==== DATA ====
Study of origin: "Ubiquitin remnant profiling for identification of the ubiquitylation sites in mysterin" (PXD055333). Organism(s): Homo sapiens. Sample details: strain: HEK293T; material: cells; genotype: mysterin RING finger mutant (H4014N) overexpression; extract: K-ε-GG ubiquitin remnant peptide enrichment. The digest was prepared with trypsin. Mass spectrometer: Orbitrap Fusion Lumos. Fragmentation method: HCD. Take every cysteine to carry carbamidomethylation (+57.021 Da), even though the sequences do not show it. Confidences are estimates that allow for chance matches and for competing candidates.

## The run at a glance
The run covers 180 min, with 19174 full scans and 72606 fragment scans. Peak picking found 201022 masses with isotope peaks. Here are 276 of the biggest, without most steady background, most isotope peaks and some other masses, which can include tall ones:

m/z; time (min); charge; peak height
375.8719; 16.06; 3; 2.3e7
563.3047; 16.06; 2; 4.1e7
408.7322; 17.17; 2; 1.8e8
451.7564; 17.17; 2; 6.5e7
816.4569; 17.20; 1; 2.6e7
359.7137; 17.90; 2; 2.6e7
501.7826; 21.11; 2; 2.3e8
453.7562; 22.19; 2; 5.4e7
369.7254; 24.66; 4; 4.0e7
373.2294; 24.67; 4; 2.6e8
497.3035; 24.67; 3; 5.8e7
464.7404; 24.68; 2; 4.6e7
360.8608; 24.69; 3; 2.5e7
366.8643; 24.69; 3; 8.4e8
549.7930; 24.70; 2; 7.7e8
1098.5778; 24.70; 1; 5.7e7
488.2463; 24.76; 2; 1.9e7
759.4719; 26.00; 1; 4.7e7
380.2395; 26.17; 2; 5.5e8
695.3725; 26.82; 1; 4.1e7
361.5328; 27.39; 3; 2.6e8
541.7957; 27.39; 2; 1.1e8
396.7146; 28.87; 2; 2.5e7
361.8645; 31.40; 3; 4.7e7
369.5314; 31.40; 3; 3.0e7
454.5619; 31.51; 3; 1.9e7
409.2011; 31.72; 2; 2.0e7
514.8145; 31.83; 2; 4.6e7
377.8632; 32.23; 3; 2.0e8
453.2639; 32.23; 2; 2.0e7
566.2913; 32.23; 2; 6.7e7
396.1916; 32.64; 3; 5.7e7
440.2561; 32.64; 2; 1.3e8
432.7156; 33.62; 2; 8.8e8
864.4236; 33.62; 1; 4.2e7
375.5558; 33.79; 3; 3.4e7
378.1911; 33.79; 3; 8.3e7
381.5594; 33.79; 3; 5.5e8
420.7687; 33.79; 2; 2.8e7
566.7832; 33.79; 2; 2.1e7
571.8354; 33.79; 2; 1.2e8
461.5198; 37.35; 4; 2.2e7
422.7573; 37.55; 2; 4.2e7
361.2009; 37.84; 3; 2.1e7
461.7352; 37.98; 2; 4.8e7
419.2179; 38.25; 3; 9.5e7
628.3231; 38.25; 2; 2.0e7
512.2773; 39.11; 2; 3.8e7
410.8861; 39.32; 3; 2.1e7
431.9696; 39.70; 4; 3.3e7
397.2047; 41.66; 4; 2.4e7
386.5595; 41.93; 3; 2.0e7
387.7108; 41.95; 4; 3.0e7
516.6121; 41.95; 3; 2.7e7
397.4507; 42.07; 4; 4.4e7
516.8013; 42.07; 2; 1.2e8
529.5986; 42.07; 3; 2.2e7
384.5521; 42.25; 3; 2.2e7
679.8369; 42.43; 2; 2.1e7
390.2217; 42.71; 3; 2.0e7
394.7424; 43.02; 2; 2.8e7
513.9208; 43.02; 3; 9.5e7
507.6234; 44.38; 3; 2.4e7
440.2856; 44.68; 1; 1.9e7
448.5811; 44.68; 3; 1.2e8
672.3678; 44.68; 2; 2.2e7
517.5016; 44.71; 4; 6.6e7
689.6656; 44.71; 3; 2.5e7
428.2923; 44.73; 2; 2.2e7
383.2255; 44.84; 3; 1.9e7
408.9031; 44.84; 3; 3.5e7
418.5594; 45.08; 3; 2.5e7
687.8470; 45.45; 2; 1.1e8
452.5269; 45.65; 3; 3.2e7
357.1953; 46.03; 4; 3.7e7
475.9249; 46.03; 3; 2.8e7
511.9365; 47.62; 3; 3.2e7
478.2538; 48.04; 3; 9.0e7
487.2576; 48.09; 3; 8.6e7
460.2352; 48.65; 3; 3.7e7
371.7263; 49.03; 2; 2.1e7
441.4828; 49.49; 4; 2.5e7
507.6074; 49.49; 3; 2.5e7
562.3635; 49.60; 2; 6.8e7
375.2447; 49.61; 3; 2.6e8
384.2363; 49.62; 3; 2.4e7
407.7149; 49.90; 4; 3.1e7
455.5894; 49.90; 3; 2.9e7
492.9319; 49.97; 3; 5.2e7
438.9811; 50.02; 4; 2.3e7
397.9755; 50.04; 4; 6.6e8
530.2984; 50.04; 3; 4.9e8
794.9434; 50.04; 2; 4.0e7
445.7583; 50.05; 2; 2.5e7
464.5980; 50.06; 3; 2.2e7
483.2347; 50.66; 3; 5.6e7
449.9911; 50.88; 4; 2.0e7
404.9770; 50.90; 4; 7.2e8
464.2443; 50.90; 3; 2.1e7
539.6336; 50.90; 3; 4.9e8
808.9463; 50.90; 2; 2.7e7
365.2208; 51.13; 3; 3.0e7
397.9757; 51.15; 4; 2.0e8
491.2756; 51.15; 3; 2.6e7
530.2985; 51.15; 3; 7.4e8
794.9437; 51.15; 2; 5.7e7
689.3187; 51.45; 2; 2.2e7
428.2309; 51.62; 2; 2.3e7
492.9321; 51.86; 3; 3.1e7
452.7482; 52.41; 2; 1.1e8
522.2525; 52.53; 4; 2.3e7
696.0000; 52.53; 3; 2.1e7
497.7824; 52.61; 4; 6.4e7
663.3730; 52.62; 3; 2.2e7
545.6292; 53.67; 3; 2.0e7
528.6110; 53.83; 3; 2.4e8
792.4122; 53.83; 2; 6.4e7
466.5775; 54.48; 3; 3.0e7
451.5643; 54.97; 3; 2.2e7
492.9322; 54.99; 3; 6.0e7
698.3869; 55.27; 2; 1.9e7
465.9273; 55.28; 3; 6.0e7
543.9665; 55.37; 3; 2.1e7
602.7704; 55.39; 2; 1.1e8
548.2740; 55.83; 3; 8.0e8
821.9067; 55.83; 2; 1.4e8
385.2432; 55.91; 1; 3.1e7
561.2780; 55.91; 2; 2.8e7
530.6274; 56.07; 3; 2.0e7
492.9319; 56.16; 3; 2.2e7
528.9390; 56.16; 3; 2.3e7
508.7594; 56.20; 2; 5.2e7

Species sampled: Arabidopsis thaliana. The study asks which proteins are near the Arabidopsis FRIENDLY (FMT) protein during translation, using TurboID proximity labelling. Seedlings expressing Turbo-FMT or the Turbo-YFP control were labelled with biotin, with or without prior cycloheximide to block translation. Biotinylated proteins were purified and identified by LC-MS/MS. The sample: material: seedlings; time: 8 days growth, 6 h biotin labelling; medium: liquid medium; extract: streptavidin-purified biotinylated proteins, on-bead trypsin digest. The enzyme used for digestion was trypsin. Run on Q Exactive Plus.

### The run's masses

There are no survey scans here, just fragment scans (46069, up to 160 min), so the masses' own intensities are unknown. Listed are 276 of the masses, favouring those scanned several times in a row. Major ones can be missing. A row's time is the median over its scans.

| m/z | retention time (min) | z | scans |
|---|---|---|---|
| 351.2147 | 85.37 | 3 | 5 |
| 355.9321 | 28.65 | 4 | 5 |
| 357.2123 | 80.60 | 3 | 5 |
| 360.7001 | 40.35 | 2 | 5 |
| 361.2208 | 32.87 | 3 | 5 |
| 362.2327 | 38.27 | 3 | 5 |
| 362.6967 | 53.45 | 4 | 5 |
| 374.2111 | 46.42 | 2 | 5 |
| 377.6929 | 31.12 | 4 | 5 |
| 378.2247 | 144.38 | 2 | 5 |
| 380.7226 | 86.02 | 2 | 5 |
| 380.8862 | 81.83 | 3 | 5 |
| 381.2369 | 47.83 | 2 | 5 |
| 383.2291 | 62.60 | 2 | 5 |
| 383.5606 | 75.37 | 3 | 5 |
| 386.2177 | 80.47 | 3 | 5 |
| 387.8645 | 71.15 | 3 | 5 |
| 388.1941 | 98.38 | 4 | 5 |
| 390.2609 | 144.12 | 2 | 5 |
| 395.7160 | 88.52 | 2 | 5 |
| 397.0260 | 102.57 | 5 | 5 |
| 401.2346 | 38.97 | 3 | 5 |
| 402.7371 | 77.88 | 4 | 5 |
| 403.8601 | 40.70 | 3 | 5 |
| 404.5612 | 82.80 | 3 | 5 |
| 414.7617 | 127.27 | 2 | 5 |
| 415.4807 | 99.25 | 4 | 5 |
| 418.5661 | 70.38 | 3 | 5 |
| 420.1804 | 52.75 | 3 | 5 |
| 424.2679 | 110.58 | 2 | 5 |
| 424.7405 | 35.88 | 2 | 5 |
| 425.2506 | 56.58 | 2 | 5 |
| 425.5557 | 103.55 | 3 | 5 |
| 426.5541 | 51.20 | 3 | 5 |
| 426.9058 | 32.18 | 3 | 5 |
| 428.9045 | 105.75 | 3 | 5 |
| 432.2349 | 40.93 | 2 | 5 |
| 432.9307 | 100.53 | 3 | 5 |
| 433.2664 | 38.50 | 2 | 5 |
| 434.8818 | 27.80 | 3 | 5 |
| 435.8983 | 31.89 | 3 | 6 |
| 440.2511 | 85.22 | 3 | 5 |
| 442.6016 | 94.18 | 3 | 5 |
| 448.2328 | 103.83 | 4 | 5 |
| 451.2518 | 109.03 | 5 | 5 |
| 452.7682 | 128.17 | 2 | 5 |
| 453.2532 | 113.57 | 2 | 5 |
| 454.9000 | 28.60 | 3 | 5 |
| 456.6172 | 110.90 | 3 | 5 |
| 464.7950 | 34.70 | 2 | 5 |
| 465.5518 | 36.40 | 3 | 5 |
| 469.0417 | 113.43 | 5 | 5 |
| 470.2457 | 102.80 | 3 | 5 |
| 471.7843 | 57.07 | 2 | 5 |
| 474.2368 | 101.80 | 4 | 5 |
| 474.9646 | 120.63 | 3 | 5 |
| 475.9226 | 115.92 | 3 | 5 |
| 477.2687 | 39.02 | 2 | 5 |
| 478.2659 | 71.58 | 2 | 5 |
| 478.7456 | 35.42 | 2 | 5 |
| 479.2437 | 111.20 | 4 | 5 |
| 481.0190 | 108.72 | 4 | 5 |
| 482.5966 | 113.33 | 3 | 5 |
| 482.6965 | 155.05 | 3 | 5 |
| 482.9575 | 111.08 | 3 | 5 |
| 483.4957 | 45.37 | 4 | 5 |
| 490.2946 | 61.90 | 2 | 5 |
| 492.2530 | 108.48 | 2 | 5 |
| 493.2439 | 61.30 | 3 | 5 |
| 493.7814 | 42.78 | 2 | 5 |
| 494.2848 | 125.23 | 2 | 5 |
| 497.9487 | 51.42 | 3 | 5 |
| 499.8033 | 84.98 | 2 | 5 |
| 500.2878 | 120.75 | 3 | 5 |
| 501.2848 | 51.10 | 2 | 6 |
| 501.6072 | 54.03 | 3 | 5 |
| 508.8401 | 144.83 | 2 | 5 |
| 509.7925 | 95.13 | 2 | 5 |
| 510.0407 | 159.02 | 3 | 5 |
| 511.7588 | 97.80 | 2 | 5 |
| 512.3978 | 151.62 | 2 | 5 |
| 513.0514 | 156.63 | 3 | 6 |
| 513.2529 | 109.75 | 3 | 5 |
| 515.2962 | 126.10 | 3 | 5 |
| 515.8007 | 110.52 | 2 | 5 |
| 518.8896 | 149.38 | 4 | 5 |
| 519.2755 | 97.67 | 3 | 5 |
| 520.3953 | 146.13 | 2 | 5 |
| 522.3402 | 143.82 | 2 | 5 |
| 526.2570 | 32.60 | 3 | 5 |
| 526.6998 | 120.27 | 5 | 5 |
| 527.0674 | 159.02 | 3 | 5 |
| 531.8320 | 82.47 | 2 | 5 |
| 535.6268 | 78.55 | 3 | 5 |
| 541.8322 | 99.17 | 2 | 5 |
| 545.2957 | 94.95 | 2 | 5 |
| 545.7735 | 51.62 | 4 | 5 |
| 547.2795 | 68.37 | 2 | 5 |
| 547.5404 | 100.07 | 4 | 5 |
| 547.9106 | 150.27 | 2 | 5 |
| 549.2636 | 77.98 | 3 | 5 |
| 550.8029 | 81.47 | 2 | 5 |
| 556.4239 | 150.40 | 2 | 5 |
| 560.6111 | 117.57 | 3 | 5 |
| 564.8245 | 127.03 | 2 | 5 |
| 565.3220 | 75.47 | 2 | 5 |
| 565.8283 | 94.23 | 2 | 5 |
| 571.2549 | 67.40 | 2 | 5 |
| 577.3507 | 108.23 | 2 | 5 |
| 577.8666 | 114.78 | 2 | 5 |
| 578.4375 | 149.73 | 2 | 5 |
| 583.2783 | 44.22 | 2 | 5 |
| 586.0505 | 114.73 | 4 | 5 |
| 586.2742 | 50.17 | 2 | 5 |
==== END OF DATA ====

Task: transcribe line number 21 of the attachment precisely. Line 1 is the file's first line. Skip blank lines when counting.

488.2463; 24.76; 2; 1.9e7